Scott signs medical monitoring bill into law

The former ChemFab plant in Bennington. File photo by Glenn Russell/VTDigger

After vetoing similar legislation twice before, Gov. Phil Scott on Thursday signed into law a medical monitoring bill that has for years garnered strong support from state lawmakers.

The law carves out a specific right for people who have been exposed to toxic chemicals to sue responsible companies for the cost of monitoring their health. 

According to the bill, S.113, medical monitoring is “a program of medical tests or procedures for the purpose of early detection of signs or symptoms of a latent disease resulting from exposure.”

Sens. Dick Sears and Brian Campion, both Bennington County Democrats, introduced the legislation following widespread contamination of PFAS, a chemical class associated with harmful health impacts, in Bennington. A now-closed factory in North Bennington had emitted the chemicals into the air, eventually contaminating around 8,000 residents’ drinking water.

Separately, many area residents will soon have access to medical monitoring due to a settlement from a class-action lawsuit that took six years and cost millions of dollars to pursue. But lawmakers, including Sears and Campion, have long argued that residents should not be subjected to such a laborious process in order to secure coverage for medical monitoring. 

“I’m very grateful that the governor has signed the bill,” Sears said. “No one should have to go through what our constituents have gone through in Bennington and North Bennington, through the six-year lawsuit that has just been settled.”

In a statement on Thursday, Scott said he appreciated the Legislature for “working towards a solution on this legislation,” highlighting Sears’ role, in particular.

“I know we’ve had differences on this issue in the past, but this result is a good example of how we can work to address each other’s concerns and get to ‘yes,’” Scott said in the statement. “That’s what good government is about.”

Sears said compromises on the bill haven’t diminished its impact. Lawmakers structured the bill to echo the class-action lawsuit settlement, he said. U.S. District Court Chief Judge Geoffrey Crawford’s decision established precedent and opened the door for medical monitoring remedies in the state. Along with an exemption for small businesses, Crawford’s decision might have made the bill more appealing to Scott, Sears said.

Jim Sullivan, a Bennington resident affected by the contamination who has long advocated for the bill, celebrated its passage on Thursday.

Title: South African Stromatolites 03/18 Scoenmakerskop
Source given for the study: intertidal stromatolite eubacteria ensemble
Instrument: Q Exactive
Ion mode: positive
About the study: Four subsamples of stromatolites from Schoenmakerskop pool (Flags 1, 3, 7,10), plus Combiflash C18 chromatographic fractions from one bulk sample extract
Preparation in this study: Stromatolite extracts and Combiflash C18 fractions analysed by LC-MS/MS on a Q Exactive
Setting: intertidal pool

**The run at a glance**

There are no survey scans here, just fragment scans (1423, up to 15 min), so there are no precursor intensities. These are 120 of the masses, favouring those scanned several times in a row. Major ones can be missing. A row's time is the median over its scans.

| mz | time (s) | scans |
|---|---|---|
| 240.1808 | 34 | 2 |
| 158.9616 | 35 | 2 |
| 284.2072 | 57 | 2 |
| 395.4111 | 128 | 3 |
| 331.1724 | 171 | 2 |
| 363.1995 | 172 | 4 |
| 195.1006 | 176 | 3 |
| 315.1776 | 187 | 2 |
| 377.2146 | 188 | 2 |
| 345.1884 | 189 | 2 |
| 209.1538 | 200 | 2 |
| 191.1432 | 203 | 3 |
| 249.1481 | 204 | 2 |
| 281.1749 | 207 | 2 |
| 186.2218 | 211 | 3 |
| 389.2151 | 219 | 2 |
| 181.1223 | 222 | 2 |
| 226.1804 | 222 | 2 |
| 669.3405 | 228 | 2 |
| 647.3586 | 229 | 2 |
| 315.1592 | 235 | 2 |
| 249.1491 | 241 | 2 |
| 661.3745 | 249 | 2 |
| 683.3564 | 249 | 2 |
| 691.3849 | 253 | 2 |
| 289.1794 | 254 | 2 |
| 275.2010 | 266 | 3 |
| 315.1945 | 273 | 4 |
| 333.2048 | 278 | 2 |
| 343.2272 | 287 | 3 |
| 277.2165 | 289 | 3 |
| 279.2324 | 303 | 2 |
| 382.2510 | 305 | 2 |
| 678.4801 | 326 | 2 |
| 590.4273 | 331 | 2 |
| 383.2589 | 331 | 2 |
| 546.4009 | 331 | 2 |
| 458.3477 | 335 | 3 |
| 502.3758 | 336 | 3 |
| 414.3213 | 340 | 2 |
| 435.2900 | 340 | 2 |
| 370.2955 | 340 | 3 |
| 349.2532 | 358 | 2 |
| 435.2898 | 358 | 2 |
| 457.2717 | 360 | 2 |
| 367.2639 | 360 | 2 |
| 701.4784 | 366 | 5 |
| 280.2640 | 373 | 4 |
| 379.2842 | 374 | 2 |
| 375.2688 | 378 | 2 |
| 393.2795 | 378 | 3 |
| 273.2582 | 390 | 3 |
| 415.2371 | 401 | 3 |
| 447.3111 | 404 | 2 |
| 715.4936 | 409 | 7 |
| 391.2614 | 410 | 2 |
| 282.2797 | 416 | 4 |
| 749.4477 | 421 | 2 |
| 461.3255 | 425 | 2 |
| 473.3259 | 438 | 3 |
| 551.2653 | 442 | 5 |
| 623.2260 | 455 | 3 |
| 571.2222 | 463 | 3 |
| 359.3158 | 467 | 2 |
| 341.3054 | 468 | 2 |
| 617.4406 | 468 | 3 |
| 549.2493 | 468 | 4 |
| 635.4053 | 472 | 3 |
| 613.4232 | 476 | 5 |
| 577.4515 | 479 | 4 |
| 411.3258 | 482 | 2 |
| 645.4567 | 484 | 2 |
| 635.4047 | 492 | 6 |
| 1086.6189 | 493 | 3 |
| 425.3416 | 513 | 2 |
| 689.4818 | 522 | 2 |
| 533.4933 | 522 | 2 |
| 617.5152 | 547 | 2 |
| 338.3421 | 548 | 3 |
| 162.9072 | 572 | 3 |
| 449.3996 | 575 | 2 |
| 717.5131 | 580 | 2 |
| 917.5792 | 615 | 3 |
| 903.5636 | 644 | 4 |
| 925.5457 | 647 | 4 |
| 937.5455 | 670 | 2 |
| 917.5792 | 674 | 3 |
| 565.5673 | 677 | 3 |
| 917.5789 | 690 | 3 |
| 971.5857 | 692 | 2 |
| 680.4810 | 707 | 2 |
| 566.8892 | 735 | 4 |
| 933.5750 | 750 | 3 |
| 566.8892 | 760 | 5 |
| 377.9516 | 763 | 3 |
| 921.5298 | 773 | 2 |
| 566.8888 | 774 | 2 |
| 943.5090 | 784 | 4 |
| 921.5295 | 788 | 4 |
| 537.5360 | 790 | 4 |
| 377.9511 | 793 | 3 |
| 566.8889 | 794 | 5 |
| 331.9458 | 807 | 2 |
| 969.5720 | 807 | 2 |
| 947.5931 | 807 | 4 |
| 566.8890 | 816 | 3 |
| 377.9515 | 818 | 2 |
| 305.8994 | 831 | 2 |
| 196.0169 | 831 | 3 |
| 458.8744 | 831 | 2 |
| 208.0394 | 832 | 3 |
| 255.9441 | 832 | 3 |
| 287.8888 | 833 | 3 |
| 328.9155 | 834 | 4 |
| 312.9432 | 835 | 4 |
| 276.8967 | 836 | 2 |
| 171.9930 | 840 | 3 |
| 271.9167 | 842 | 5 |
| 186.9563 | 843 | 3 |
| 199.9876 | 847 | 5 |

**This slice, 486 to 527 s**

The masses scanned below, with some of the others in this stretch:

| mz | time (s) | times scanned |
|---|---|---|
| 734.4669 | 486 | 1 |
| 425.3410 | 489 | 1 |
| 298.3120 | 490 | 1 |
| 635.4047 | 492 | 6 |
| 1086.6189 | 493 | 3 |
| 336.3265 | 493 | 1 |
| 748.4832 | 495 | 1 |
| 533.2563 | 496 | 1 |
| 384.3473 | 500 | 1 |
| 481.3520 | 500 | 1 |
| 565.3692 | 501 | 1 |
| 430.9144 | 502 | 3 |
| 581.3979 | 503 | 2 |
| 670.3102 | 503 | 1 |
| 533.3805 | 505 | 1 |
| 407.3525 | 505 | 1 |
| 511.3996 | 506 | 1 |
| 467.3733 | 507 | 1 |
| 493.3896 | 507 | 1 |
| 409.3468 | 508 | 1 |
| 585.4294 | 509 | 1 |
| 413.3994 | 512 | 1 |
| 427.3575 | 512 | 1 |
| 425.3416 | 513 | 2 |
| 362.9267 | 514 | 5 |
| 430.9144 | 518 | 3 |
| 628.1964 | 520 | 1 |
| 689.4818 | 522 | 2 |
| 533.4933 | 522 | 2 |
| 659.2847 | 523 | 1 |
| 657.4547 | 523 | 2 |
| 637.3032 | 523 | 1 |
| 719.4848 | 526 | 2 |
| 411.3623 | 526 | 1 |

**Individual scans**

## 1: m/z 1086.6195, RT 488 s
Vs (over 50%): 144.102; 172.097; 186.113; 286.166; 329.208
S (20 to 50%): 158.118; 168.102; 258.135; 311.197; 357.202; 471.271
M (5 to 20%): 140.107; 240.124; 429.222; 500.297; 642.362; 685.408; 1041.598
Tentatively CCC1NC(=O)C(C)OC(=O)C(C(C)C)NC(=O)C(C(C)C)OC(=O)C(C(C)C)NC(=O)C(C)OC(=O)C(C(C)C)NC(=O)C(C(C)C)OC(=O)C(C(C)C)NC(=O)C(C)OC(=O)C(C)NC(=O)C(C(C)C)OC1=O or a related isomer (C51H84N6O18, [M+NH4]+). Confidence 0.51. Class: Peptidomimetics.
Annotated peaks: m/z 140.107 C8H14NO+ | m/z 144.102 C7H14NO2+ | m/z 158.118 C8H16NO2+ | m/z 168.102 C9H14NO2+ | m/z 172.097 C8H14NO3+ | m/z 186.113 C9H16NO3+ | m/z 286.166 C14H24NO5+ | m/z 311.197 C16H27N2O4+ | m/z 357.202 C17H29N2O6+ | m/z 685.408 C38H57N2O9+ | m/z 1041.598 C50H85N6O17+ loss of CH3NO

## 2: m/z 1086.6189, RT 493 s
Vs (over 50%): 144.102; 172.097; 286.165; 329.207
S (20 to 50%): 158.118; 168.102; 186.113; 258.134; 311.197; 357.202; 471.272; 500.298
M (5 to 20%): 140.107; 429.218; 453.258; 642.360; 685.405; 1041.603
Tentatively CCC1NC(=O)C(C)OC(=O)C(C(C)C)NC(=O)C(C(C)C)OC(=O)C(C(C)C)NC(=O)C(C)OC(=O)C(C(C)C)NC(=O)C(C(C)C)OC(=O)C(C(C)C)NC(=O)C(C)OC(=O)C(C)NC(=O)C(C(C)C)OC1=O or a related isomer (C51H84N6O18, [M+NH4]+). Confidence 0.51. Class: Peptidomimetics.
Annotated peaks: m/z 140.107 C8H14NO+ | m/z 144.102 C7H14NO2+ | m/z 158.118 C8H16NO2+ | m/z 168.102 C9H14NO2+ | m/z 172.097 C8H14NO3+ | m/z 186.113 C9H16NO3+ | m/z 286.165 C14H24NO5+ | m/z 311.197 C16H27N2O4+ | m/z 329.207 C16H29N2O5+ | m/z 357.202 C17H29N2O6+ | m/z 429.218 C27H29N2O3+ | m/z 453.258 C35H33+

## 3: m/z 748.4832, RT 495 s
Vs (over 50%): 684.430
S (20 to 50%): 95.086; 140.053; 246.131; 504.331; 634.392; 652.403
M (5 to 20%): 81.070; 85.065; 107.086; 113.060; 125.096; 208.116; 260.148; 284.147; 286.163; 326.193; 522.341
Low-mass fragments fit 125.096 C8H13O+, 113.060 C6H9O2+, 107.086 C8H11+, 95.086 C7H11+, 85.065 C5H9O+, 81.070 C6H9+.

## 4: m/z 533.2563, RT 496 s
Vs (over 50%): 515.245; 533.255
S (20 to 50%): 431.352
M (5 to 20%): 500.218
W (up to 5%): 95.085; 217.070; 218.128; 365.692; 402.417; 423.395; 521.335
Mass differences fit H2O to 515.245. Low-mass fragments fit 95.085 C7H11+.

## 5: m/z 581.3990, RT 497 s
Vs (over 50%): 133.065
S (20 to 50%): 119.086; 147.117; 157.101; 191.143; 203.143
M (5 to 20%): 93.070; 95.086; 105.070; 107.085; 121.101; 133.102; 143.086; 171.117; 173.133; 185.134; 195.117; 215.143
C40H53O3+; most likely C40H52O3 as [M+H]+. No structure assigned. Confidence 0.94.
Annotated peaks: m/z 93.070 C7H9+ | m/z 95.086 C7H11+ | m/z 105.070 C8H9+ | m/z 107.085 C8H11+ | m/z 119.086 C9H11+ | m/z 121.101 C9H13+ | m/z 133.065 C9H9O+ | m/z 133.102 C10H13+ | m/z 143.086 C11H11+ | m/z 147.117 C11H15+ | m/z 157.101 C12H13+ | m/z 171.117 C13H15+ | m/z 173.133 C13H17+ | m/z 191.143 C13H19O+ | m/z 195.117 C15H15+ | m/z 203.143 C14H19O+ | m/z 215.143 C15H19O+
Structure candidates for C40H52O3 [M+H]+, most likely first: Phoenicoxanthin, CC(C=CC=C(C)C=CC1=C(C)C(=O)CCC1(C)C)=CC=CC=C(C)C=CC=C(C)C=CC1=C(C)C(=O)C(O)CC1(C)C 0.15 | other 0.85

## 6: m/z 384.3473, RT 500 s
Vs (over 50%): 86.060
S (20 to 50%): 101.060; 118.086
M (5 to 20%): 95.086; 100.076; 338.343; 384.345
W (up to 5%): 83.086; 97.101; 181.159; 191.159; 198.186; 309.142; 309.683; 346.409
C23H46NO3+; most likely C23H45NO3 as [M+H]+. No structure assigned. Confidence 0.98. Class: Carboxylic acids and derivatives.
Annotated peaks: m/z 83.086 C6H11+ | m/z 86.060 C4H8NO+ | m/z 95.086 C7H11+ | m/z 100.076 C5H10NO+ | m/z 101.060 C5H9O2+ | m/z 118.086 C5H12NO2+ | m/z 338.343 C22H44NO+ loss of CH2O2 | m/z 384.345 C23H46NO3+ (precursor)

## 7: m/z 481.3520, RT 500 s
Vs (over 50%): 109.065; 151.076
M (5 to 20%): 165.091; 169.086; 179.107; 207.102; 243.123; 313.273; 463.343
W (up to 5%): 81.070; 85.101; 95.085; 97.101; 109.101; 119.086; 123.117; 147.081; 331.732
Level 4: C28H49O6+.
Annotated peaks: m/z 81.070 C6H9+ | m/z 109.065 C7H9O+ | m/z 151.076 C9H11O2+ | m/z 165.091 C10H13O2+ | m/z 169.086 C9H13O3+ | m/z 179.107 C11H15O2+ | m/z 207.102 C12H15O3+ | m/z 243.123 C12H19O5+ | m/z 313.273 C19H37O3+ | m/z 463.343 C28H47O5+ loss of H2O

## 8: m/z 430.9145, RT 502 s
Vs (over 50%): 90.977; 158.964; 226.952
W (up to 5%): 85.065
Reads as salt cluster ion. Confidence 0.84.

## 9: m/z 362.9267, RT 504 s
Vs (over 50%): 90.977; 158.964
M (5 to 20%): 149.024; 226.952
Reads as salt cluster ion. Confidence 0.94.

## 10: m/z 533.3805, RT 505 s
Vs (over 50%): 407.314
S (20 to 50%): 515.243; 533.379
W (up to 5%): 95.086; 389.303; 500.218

“It has been a long process. But, you know, I think the experience that we all went through down here should make it evident why it’s important,” he said. 

In a joint statement, a number of environmental organizations also applauded the governor’s decision on Thursday. 

“Big corporations typically have large legal teams that can tie up lawsuits in court for many years, and make it incredibly difficult for victims of toxic contamination to be compensated for the costs they’ve had to bear,” Lauren Hierl, executive director of Vermont Conservation Voters, said in the statement.

Families and communities should “no longer bear the financial burden as victims of toxic pollution,” Jon Groveman, policy and water program director for the Vermont Natural Resources Council, said in the statement. “Signing this bill is an important step towards holding polluters responsible.”

Bennington residents Marie-Pierre Huguet and her late husband, Sandy Sumner, who died last summer from a rare and aggressive form of cancer, were exposed to the contaminants and have had high levels of PFAS in their blood. Both have advocated for the bill. 

Earlier this week, a Rutland court officially approved the $34 million settlement that guarantees Bennington residents financial compensation and the right to medical monitoring, making the week both “wonderful and difficult,” Huguet said in an email.

The closure of both the legislative and judicial processes have been “harsh reminders of my personal loss and a proud celebration of Vermont and Vermonters,” she wrote. 

The new law, she said, “will help protect Vermonters from going through what Bennington County went through with the PFOA contamination. It will provide them with legal recourse when directly affected by the release of toxic contaminants into their environment.” 

“I am forever grateful to Senators Sears and Campion for sponsoring the bill and to Governor Scott for signing it,” she said.

The law is set to take effect on July 1.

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Scott signs medical monitoring bill into law

Christin Hakim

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